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Tragedy of Malawi democracy: Where is Judiciary when the Executive and Legislature unite in stealing from people?

Professor Blessings Chinsinga and Dr Boniface Dulani taught us well, at Chancellor College, about how our three arms of government must operate to sustain a functional democracy.

Finance Minister Goodall Gonder under fire over K4bn MPs payout

They said these arms—the Executive, the Legislature and the Judiciary—must work independent of each other.

The underlying reason for this independence is to ensure that the three are able to provide checks and balances on each so that none, among them, amasses too much power to undermine the others.

This, they argued, is good for protecting local Malawians, from whom the authority to govern derives.

I repeat: this is according to what Prof. Chinsinga and Dr Dulani taught us.

But did the two prepare us as to what would happen to the functionality of our democracy when two of three arms of government decides to unite for the cause of stealing from their people?

Or did the two prepare us as to what would it mean for the isolated arm in events where the other two arms unite in strength to abuse the local Malawians?

Well, that is the question facing us, as a nation, and, most importantly, the functionality of our democracy today.

Look around.

The Executive, through Finance Minister Goodall Gondwe, wanted to make an unexplained pay out of K40 billion from undisclosed sources to few MPs, the Legislature, for reasons not yet clearly shared with the public.

Some MPs, in the spirit of providing checks and balances, raised the alarm against the payout. Caught pants down, the Executive, through Gondwe, thought of conspiring with the Legislature by extending the pay out to all MPs.

If our arms of government are really functional, as Professor Chinsinga and Dr Dulani taught us, we could have expected the MPs that stood up against the payout to remain vigilant.

To the contrary, the noise from the Legislature simmered—a potent symbol of a malfunctioning government system operating not to the letter but to the pocket.

When the Executive, through Gondwe, not once but thrice, stammered generously to explain the payout, we knew, by and then, that something was terribly wrong.

Indeed, we know now, that the payout was an idea by the Executive to spoil few MPs—using hard earned taxpayer’s money—who helped them shoot down the Elections Bill. Now we know.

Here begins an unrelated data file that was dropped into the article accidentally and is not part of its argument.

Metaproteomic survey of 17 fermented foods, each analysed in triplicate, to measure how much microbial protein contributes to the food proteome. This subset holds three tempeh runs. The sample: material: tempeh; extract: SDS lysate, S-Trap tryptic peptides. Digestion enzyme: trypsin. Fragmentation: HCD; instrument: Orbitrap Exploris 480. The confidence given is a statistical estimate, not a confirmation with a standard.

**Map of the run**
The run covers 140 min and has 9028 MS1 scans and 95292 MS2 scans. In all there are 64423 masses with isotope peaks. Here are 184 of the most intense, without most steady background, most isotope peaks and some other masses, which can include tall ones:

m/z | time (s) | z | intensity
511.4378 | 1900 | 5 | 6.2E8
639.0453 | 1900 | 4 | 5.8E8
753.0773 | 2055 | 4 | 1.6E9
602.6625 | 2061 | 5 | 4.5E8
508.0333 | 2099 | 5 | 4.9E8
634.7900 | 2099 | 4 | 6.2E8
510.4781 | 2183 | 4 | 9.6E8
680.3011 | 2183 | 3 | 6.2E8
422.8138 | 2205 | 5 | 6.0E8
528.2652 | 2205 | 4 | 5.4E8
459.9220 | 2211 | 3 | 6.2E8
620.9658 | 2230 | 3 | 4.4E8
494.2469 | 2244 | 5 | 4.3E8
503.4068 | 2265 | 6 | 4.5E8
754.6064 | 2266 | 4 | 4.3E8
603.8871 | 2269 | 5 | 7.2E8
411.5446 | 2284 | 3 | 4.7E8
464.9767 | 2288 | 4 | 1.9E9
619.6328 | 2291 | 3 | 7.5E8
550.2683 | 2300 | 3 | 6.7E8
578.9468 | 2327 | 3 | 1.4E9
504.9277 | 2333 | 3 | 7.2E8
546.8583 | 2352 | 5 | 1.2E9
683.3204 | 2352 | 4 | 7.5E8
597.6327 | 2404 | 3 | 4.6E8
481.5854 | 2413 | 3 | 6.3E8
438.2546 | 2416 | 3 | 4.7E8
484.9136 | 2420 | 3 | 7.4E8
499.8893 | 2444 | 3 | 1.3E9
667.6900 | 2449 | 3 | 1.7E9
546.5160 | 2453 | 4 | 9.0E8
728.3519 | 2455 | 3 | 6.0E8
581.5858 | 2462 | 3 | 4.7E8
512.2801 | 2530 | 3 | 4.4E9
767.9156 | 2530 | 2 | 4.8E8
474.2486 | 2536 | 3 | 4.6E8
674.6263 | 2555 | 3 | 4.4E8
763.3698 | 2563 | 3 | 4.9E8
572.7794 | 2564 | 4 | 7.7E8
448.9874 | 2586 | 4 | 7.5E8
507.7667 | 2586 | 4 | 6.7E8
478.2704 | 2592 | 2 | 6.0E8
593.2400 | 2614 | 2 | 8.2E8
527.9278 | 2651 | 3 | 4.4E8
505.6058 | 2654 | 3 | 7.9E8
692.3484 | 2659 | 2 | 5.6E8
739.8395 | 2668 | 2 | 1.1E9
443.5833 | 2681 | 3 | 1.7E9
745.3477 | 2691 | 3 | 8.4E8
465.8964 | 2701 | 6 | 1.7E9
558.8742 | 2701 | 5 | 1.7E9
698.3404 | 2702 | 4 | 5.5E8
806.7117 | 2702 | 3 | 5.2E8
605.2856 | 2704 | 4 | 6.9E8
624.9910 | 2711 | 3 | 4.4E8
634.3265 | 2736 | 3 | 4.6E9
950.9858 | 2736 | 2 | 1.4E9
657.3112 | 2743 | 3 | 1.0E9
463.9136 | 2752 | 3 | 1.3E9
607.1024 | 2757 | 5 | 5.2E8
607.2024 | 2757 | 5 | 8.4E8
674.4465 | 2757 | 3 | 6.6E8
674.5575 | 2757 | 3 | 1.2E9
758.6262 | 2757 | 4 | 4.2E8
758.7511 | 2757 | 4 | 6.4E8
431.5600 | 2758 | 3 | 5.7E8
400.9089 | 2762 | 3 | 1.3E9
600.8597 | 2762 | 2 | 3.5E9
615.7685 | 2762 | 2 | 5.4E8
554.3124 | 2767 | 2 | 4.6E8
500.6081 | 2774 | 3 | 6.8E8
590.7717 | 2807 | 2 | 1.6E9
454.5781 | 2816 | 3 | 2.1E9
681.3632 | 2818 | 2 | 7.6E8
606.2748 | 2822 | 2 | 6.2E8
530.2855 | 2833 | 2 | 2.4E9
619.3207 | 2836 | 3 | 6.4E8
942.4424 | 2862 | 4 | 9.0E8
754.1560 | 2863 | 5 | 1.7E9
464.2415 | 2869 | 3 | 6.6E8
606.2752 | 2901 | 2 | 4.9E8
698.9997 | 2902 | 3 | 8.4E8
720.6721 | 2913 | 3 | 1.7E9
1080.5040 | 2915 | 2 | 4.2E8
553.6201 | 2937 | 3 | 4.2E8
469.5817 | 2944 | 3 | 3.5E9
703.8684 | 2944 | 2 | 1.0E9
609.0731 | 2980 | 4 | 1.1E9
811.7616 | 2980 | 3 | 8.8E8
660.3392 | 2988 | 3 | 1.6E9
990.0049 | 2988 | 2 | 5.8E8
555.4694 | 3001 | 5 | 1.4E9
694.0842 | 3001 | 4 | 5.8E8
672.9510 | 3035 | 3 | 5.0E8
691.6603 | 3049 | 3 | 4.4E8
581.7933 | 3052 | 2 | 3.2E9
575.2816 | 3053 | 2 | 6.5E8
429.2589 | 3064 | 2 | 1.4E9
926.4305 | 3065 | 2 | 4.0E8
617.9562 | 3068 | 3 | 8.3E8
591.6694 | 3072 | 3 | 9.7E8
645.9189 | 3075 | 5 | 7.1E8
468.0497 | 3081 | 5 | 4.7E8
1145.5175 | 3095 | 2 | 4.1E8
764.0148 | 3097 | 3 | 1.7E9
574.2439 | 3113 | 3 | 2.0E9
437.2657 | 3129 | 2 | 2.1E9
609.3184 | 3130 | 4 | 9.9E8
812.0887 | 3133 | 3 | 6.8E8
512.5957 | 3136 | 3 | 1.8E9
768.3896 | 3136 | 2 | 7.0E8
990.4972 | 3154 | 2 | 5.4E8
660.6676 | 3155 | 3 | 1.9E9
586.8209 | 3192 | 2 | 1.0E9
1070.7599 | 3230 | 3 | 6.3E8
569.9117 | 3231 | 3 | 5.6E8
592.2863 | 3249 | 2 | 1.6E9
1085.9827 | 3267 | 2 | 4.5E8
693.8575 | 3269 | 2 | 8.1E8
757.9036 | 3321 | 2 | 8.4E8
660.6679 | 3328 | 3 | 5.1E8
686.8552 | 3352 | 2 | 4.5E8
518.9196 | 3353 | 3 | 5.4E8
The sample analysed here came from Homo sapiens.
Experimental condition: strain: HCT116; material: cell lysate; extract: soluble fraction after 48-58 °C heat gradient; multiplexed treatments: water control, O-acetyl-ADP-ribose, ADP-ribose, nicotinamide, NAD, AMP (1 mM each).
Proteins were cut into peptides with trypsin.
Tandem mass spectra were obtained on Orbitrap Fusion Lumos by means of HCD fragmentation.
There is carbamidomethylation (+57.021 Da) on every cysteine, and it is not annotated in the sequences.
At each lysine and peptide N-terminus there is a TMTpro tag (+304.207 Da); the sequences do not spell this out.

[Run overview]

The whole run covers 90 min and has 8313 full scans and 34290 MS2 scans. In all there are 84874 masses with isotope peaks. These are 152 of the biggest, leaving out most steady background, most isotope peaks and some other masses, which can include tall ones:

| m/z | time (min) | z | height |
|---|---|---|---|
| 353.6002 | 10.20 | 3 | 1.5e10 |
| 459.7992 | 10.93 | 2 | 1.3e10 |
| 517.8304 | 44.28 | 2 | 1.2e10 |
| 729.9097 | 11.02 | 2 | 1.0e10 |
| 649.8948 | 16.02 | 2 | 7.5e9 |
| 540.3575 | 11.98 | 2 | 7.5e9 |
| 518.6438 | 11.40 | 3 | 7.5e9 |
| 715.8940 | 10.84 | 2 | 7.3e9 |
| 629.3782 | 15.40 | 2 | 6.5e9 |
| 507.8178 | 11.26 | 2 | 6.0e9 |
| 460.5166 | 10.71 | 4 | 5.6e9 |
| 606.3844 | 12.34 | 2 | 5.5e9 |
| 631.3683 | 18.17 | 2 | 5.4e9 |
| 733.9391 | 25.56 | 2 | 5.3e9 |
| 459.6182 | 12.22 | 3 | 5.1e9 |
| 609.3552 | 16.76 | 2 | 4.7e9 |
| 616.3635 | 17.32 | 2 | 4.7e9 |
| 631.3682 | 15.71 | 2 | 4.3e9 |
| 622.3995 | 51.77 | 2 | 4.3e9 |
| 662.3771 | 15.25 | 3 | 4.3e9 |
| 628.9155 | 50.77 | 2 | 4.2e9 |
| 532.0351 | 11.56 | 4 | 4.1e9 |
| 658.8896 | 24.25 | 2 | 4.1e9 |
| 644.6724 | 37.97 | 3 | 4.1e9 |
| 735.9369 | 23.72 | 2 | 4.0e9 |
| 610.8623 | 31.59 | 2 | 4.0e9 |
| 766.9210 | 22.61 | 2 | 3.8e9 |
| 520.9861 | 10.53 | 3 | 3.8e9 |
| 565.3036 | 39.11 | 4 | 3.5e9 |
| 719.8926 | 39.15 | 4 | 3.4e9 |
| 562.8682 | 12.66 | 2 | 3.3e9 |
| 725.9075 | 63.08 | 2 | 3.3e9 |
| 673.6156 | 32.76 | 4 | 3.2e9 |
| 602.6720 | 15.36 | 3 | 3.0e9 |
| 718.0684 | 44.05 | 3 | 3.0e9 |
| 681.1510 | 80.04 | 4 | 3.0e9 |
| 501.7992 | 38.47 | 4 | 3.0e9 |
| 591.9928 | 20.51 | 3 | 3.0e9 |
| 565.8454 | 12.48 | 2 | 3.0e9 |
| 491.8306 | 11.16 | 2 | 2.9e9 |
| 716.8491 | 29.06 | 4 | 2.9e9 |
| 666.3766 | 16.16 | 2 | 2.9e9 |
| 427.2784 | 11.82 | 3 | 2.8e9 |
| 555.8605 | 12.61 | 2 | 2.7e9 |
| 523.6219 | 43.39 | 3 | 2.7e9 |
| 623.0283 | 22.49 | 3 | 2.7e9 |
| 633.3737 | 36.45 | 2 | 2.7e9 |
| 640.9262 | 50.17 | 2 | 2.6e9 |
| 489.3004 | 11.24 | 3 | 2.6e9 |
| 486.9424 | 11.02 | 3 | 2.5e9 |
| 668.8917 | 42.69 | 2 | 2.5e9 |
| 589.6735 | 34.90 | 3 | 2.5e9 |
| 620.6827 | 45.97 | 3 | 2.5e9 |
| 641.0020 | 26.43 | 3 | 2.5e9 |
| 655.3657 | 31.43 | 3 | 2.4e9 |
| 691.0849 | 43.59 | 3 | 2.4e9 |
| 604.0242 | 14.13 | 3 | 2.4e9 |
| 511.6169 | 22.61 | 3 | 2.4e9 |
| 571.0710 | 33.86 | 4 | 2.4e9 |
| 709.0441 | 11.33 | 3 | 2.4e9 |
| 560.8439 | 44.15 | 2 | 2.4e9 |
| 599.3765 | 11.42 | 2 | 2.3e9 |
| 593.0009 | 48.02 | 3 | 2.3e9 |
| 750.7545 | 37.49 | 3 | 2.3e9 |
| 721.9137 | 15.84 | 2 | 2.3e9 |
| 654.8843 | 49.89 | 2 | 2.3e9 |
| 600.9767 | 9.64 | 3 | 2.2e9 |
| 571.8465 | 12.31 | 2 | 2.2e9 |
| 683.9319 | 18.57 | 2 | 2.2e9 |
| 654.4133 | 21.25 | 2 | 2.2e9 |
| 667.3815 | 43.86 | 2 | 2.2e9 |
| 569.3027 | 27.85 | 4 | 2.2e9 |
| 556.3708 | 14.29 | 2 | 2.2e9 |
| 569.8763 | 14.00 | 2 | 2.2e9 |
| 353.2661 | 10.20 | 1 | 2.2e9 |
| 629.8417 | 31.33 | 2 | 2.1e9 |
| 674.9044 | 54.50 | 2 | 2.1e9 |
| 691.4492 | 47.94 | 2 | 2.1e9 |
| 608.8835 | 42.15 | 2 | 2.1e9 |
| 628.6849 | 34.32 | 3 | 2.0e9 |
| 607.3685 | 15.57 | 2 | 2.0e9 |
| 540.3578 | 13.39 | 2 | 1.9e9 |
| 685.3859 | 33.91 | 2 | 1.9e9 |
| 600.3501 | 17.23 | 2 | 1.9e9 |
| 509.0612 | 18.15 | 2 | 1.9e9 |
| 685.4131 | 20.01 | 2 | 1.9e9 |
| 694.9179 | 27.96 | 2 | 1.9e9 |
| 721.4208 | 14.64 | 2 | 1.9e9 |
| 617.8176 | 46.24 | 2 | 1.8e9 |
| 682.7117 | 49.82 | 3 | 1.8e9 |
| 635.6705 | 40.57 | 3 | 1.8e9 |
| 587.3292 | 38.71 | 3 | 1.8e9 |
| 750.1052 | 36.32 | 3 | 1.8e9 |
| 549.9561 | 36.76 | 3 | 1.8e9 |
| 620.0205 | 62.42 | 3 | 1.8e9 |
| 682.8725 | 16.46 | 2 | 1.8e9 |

With the cat out of the bag, the Executive had to find a way out of getting the cat back.

That is why they rushed to the altar of the devil and entered into a marriage of thievery with the Legislature.

Great Machiavellian move it was by the Executive and we all hold the truth, today, and we are self-evident of the apparent grand union of two arms of government in defrauding and stealing from their people.

It’s easy, of course, to get lost in the scheme of unfolding events and lose focus. But it must be underlined, here, that we are experiencing another critical juncture in the life of our democracy when two arms of government unite to defraud its own people.

In such instances, our political thinkers, even legal ones, need to school us as what should be the way forward. We need to know, because we must, as to where, as citizens, should we go to seek redress.

Already, in the chaos of panic and disillusionment, I am reading that some Civil Society Organisations (CSOs) have petitioned the Executive on the matter. Though in pain, this move calls for laughter for obvious reasons—the Executive schemed this thievery.

The question we need to face, today, is on how the Judiciary, an arm of government, can be moved to address the issue at hand.

Is there a way the public, CSOs included, can move the Judiciary to hold this joint grand scheme of thievery by the Executive and the Legislature? Is there a way heads of these two schemes be held to account for a move that is apparently premised on defrauding unsuspecting Malawians?

That is what Professor Chinsinga and Dr Dulani, or law Professor Edge Kanyongolo, should enlighten us, as the public.

Because if  we remain silent, as we always, we are building a dangerous precedent for our democracy.

We cannot afford a government akin to a den of thieves.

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